Original Research

The prevalence of cervical abnormalities: Comparison of youth with perinatally acquired HIV and older women in Botswana

Thabo Phologolo, Mogomotsi Matshaba, Bathusi Mathuba, Keboletse Mokete, Ontibile Tshume, Elizabeth Lowenthal
Southern African Journal of HIV Medicine | Vol 24, No 1 | a1455 | DOI: https://doi.org/10.4102/sajhivmed.v24i1.1455 | © 2023 Thabo Phologolo, Mogomotsi Matshaba, Bathusi Mathuba, Keboletse Mokete, Ontibile Tshume, Elizabeth Lowenthal | This work is licensed under CC Attribution 4.0
Submitted: 28 October 2022 | Published: 28 March 2023

About the author(s)

Thabo Phologolo, Department of Family Medicine and Public Health, Faculty of Medicine, University of Botswana, Gaborone, Botswana
Mogomotsi Matshaba, Botswana-Baylor Children’s Clinical Centre of Excellence, Gaborone, Botswana; and, Department of Pediatrics, Section of Retrovirology, Baylor College of Medicine, Houston, United States of America
Bathusi Mathuba, Botswana-Baylor Children’s Clinical Centre of Excellence, Gaborone, Botswana
Keboletse Mokete, Botswana-Baylor Children’s Clinical Centre of Excellence, Gaborone, Botswana
Ontibile Tshume, Botswana-Baylor Children’s Clinical Centre of Excellence, Gaborone, Botswana
Elizabeth Lowenthal, Departments of Pediatrics and Epidemiology, Biostatistics and Informatics, Perelman School of Medicine, University of Pennsylvania, Philadelphia, United States of America; and, Global Health Center, Children’s Hospital of Philadelphia, Philadelphia, United States of America

Abstract

Background: Cervical cancer burden and prevalence of precursor lesions is unknown among young women living with HIV in high prevalence settings. Current cervical cancer screening guidelines in resource-limited settings with high HIV prevalence typically exclude adolescents and young women. After observing two cases of advanced cervical cancer among young women with perinatally acquired HIV, a pilot screening programme was established in Botswana.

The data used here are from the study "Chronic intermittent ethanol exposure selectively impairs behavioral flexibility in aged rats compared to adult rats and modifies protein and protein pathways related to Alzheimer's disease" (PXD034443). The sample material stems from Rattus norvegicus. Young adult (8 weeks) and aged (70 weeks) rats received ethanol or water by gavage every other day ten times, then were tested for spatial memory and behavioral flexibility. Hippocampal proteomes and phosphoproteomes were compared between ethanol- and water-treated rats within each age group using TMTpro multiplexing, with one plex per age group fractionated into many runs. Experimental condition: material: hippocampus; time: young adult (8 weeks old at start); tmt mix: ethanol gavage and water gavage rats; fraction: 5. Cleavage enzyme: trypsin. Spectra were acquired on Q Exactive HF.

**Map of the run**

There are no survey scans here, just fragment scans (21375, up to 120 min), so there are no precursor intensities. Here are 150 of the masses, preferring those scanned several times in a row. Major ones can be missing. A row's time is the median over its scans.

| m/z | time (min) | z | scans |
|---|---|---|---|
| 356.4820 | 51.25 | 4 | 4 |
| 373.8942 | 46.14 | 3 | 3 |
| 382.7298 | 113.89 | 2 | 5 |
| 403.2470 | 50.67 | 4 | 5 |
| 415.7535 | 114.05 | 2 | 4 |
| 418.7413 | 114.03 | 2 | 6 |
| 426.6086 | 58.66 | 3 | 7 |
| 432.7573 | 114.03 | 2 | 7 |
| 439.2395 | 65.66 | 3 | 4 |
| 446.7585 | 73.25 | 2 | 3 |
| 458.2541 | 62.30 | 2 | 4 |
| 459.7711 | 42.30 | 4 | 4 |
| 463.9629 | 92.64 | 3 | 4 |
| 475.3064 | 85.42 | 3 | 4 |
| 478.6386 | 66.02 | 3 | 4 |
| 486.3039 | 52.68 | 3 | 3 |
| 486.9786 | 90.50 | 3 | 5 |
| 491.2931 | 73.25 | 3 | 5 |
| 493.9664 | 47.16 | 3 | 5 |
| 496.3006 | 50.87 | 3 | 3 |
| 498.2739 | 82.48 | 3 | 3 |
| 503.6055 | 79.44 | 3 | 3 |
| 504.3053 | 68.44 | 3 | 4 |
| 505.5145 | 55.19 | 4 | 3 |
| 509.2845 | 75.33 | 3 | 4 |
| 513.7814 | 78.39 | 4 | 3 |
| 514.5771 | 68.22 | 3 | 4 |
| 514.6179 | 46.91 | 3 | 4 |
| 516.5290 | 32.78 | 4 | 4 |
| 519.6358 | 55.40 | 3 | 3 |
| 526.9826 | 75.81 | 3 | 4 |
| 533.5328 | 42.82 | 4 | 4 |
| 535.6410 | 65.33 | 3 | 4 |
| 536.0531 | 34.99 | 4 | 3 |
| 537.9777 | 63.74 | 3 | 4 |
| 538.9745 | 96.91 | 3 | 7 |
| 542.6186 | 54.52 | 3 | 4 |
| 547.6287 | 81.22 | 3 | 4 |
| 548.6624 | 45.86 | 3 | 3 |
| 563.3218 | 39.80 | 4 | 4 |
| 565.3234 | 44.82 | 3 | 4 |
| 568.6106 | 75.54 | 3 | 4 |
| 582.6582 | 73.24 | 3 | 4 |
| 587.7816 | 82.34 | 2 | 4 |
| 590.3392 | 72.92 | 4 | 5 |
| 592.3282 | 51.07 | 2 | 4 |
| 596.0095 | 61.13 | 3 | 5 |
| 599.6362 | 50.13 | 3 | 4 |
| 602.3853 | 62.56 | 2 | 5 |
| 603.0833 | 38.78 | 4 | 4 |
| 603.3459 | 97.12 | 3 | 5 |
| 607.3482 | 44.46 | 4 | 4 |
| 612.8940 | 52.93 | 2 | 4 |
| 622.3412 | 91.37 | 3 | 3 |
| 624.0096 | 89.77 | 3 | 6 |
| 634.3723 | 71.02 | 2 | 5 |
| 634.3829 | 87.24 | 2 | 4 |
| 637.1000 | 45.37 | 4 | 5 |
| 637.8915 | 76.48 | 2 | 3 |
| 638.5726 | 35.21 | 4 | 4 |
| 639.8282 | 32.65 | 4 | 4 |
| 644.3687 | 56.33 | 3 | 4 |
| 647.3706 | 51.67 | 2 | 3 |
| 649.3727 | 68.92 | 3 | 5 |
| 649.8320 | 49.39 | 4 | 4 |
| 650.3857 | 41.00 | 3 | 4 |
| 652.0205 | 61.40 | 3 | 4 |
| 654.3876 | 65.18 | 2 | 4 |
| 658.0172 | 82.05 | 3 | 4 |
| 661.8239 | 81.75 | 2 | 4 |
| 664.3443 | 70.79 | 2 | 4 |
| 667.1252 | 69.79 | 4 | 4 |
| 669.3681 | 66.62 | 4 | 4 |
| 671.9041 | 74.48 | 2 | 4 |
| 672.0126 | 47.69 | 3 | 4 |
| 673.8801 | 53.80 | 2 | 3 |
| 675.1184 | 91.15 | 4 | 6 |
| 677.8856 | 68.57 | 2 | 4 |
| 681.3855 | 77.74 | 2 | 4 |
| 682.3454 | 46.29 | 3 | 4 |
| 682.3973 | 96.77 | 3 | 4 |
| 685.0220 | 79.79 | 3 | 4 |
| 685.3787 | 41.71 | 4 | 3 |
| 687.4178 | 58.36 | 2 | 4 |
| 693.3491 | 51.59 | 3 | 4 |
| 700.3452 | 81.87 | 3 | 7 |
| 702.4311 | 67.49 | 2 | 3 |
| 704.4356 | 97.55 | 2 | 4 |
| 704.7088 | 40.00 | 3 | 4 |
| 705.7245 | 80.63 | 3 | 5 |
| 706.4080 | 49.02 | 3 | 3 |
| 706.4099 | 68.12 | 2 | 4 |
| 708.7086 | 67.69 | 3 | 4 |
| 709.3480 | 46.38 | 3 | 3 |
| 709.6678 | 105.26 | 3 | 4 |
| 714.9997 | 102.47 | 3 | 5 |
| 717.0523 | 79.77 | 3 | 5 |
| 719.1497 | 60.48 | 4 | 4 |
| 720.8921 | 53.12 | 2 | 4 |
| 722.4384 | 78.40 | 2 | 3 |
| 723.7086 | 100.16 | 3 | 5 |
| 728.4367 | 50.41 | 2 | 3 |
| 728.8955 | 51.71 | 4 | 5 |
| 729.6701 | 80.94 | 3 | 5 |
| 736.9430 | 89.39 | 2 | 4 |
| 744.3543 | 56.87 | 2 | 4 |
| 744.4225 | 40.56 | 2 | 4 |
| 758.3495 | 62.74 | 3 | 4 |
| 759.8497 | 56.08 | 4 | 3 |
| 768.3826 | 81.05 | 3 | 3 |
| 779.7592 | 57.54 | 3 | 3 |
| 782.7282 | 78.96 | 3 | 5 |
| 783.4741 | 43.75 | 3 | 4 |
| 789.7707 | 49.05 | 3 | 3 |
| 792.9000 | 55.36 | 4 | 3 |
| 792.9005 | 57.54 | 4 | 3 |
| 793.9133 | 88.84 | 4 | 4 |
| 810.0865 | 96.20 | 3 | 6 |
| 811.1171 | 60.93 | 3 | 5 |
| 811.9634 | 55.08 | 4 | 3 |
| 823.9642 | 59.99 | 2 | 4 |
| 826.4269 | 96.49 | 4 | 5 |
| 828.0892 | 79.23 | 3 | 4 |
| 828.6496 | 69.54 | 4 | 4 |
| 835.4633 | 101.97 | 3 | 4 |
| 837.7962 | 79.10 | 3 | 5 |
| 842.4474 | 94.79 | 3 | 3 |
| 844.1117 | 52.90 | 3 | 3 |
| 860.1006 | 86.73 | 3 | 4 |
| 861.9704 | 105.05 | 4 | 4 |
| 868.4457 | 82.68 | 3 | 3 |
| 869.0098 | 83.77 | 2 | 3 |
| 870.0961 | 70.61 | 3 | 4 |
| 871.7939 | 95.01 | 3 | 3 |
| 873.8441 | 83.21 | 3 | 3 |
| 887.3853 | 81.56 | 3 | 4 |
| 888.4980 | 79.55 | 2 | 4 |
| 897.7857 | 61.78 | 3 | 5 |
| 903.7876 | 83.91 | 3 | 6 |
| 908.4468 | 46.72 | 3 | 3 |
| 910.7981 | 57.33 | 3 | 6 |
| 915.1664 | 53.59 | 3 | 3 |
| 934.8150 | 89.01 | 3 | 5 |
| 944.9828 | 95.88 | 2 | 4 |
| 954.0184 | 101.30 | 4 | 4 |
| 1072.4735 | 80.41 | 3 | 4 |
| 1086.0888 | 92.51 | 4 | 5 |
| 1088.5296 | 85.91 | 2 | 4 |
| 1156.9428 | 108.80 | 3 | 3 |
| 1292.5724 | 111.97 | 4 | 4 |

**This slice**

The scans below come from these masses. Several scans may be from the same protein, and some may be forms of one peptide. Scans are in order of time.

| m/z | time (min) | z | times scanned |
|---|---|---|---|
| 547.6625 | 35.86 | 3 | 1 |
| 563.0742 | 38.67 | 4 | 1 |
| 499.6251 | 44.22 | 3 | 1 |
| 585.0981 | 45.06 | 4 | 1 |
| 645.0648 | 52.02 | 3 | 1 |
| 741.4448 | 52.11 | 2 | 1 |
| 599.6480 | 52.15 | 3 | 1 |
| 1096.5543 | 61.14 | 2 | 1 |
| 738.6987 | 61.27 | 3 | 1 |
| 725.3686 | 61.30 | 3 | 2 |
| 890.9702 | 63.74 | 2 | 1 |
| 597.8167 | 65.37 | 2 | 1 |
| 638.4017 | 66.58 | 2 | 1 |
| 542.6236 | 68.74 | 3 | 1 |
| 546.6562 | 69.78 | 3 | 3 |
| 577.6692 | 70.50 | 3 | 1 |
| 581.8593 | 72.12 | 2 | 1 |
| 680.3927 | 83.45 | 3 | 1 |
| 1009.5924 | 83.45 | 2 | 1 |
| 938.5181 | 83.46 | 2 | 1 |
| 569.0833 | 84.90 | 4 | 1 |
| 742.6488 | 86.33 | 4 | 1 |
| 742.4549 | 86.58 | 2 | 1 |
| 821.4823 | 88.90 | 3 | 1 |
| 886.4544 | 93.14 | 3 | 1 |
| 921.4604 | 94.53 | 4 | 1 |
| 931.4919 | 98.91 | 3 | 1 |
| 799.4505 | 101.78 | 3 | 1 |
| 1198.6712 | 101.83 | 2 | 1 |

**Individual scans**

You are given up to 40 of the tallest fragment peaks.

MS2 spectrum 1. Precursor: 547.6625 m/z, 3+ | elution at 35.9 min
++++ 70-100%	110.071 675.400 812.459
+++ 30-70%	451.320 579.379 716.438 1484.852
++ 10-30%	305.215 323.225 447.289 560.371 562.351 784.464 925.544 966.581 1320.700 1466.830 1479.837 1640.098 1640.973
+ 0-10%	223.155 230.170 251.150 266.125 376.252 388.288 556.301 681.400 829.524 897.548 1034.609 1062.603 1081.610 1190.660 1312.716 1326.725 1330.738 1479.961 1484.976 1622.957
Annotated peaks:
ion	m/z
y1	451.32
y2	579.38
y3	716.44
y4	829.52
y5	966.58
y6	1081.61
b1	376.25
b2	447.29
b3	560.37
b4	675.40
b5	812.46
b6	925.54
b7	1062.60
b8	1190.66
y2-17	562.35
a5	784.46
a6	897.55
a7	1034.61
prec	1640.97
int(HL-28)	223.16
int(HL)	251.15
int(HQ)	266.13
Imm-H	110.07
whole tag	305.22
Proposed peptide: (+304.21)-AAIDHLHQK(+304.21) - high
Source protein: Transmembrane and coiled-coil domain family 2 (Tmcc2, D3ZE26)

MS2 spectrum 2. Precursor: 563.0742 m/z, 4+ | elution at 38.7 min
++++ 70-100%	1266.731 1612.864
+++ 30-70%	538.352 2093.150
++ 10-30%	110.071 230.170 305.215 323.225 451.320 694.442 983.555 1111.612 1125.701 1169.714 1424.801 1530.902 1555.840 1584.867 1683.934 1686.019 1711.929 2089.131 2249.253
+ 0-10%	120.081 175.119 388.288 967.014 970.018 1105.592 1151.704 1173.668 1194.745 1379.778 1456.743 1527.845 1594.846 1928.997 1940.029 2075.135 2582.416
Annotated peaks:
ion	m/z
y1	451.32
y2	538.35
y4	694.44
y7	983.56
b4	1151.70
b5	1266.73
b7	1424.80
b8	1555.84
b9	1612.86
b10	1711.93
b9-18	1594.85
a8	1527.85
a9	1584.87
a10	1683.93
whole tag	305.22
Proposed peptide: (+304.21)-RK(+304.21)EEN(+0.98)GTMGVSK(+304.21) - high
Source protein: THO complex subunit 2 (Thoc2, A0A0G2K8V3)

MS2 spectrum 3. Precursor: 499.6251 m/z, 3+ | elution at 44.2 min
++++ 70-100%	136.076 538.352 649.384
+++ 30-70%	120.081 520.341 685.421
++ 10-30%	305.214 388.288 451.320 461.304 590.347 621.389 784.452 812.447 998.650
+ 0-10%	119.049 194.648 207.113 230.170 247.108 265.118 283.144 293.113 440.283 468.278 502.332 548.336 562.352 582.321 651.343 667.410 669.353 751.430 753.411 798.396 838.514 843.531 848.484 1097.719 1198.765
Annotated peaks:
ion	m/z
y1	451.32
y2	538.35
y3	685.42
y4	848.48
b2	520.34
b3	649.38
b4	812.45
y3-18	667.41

Objectives: To compare the prevalence of cervical abnormalities in young women with perinatally acquired HIV with women aged 30–49 years, regardless of HIV status.

Method: We conducted a cross-sectional study of 30–49-year-old women who had visual inspection with acetic acid screening through the Botswana public sector programme, and youth (aged 15–24 years) with perinatally acquired HIV, at a single referral site between 2016 and 2018. We describe the prevalence of cervical abnormalities in each group as well as the crude prevalence ratio.

Results: The prevalence of cervical abnormalities in women 30–49 years of age was 10.9% (95% confidence interval [CI]: 10.4, 11.4), and 10.1% (95% CI: 4.7, 18.3) for youth. The crude prevalence ratio was 1.07 (95% CI: 0.58, 2.01).

Conclusion: Inclusion of youth living with HIV in cervical cancer screening services should be considered in settings with a high prevalence of HIV and cervical cancer.


Keywords

perinatal HIV; young women; visual inspection with acetic acid; cervical cancer screening; Africa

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